Cellulose nanofibers decorated with magnetic nanoparticles – synthesis, structure and use in magnetized high toughness membranes for a prototype loudspeaker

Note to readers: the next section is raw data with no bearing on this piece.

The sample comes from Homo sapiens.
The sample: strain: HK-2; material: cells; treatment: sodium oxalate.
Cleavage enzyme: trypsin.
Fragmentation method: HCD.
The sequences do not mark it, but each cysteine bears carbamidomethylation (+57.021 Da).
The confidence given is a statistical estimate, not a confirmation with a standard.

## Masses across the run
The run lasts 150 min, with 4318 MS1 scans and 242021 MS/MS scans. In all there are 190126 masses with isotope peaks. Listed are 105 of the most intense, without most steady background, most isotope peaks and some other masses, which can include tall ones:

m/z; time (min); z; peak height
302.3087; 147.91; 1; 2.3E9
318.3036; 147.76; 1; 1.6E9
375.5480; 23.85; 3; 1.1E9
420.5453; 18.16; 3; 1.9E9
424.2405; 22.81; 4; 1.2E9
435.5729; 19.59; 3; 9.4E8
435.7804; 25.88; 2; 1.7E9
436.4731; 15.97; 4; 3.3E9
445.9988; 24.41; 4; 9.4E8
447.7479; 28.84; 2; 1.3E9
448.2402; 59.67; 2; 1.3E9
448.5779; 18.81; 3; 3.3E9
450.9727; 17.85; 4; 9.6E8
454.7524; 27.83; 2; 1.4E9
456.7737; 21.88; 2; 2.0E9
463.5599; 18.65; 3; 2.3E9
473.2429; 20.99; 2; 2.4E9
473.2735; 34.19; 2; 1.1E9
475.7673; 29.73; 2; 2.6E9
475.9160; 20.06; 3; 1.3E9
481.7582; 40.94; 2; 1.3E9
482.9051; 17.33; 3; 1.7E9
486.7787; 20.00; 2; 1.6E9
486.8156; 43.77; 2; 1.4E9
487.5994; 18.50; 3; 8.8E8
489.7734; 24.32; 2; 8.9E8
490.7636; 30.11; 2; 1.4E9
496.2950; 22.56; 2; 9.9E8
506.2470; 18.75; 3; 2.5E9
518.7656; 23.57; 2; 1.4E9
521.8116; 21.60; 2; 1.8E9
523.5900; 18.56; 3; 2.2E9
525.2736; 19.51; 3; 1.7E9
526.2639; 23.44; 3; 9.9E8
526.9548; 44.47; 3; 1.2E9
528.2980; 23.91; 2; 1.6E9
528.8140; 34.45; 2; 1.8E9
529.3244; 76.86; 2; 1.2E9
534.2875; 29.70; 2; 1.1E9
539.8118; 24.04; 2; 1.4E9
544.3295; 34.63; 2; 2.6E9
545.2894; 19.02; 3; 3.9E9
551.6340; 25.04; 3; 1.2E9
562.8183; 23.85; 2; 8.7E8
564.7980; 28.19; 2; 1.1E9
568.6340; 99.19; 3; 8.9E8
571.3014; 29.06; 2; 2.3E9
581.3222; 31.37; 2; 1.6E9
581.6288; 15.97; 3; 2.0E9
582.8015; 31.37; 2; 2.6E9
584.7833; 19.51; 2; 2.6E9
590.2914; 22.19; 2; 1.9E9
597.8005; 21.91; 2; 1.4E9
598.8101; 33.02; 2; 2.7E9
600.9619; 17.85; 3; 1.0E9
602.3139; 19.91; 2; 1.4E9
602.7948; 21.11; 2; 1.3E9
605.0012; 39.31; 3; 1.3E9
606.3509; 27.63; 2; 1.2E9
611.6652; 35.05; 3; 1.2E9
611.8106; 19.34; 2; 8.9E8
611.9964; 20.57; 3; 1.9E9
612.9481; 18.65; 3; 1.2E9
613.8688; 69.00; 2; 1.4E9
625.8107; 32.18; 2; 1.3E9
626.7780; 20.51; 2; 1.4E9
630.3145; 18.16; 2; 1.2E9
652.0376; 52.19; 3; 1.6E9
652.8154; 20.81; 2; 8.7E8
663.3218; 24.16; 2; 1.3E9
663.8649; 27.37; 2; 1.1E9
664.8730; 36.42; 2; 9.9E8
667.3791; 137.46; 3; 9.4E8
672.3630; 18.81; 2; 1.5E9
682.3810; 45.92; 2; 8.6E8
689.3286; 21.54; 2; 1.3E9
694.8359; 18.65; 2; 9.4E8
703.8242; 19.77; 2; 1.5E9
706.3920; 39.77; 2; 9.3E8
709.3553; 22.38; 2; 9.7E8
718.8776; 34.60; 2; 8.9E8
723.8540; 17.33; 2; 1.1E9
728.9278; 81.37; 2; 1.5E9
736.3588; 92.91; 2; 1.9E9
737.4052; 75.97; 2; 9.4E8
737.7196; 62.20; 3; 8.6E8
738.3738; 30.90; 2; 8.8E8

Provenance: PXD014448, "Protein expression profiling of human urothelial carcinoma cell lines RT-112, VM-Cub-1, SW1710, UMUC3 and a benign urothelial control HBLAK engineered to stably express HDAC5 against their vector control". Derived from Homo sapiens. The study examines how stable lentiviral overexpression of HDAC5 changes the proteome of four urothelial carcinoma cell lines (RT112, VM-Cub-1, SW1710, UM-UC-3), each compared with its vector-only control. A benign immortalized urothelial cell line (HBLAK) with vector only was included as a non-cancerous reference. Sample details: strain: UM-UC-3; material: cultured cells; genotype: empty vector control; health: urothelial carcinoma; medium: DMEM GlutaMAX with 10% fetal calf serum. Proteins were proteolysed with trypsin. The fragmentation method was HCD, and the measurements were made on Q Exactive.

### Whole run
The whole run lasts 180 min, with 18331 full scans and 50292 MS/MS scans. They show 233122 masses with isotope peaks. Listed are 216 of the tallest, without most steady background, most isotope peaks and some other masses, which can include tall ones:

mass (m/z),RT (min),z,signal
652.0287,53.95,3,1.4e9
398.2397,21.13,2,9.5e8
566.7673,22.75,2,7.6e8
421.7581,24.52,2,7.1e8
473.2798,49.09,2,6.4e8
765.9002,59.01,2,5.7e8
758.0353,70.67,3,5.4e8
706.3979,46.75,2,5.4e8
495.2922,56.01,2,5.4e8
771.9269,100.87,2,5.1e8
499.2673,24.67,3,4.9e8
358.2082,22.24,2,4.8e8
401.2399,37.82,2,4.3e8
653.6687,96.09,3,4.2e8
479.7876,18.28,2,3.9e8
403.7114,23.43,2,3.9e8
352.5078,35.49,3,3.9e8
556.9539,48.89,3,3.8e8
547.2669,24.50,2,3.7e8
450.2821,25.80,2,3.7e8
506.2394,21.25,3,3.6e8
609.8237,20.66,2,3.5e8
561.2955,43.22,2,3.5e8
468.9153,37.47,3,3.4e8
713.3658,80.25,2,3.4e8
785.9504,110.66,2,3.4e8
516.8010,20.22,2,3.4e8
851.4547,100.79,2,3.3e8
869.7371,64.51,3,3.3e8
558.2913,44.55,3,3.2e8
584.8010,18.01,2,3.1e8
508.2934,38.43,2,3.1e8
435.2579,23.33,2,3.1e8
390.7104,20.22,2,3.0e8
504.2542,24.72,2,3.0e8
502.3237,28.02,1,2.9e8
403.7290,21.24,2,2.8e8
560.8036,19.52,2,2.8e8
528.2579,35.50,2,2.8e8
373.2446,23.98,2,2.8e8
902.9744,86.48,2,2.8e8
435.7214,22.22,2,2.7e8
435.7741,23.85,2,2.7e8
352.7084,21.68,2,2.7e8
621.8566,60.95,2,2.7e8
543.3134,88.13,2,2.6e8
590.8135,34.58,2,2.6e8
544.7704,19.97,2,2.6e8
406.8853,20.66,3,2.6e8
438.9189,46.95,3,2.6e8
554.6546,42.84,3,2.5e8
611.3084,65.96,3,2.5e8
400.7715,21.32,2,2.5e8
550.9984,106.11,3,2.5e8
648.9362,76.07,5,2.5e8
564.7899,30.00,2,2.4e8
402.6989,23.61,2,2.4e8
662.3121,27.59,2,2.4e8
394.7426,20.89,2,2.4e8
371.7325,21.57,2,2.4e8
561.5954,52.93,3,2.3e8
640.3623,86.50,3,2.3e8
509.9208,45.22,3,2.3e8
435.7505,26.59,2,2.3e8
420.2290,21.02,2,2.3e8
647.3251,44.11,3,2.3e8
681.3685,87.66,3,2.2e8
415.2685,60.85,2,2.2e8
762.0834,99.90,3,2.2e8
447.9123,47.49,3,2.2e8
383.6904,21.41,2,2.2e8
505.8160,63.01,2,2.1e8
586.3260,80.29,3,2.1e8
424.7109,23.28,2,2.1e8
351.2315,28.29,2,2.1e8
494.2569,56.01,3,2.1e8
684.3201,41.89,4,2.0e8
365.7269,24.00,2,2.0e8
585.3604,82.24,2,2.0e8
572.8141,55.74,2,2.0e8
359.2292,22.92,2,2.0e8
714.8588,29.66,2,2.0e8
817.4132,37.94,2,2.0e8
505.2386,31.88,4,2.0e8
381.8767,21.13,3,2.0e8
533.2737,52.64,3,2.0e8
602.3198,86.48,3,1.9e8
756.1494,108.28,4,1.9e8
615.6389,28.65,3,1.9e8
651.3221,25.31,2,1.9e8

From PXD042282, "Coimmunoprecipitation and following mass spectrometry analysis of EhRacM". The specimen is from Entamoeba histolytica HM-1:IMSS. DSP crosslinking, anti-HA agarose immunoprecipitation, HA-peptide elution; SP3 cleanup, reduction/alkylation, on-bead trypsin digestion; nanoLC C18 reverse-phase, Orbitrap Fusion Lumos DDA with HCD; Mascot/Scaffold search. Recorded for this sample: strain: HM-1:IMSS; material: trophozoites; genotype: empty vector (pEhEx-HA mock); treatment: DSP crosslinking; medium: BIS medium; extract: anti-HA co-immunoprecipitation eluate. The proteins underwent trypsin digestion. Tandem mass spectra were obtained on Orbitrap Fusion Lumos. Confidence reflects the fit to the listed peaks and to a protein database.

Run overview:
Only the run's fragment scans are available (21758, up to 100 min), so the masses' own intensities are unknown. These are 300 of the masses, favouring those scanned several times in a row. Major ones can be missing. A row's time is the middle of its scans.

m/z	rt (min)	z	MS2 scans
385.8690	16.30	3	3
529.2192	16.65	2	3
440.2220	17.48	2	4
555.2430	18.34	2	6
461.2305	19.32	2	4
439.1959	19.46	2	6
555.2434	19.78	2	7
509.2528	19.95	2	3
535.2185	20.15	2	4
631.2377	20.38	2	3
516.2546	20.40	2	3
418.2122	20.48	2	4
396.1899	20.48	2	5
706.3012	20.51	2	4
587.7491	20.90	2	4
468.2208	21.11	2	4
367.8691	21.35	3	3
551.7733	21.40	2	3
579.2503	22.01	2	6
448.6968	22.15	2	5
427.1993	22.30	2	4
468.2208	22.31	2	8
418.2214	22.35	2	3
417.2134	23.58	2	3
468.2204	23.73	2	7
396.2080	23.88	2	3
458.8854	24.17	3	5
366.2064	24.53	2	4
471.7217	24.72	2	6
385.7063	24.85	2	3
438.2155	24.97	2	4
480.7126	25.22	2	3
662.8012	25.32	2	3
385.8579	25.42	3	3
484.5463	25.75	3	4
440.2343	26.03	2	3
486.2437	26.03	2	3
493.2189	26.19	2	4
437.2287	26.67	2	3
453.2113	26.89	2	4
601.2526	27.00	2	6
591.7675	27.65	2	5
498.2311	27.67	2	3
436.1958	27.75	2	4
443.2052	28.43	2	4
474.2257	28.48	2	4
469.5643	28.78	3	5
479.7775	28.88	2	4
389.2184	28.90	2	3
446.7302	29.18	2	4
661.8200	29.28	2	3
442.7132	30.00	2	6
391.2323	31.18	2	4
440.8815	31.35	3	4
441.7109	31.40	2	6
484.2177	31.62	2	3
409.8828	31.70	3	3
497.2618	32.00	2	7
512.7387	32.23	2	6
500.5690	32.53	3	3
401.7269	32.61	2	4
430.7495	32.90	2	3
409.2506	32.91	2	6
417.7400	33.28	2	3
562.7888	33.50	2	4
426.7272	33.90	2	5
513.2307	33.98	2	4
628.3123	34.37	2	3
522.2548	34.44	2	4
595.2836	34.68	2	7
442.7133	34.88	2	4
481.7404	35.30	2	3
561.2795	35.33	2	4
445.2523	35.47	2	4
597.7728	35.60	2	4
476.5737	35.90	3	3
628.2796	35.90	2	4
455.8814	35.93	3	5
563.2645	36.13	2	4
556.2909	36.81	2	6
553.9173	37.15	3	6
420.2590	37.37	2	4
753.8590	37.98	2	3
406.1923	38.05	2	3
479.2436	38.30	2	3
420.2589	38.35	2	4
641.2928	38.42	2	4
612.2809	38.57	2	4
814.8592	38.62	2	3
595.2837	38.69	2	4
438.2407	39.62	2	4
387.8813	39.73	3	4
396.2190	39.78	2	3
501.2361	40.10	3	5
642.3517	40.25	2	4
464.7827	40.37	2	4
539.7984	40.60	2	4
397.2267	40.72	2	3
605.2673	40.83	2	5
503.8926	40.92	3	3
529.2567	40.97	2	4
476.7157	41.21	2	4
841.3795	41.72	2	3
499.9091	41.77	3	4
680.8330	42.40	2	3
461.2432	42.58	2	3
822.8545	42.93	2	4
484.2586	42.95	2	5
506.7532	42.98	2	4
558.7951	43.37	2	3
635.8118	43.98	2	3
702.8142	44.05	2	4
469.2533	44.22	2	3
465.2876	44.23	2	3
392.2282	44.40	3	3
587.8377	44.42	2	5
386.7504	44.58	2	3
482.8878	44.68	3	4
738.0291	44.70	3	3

Magnetic nanoparticles are the functional component for magnetic membranes, but they are difficult to disperse and process into tough membranes. Here, cellulose nanofibers are decorated with magnetic ferrite nanoparticles formed in situ which ensures a uniform particle distribution, thereby avoiding the traditional mixing stage with the potential risk of particle agglomeration. The attachment of the particles to the nanofibrils is achieved via aqueous in situ hydrolysis of metal precursors onto the fibrils at temperatures below 100 °C. Metal adsorption and precursor quantification were carried out using Induction Coupled Plasma-Optical Emission Spectroscopy (ICP-OES). FE-SEM was used for high resolution characterization of the decorated nanofibers and hybrid membranes, and TEM was used for nanoparticle size distribution studies. The decorated nanofibers form a hydrocolloid. Large (200 mm diameter) hybrid cellulose/ferrite membranes were prepared by simple filtration and drying of the colloidal suspension. The low-density, flexible and permanently magnetized membranes contain as much as 60 wt% uniformly dispersed nanoparticles (thermogravimetric analysis data). Hysteresis magnetization was measured by a Vibrating Sample Magnetometer; the inorganic phase was characterized by XRD. Membrane mechanical properties were measured in uniaxial tension. An ultrathin prototype loudspeaker was made and its acoustic performance in terms of output sound pressure was characterized. A full spectrum of audible frequencies was resolved.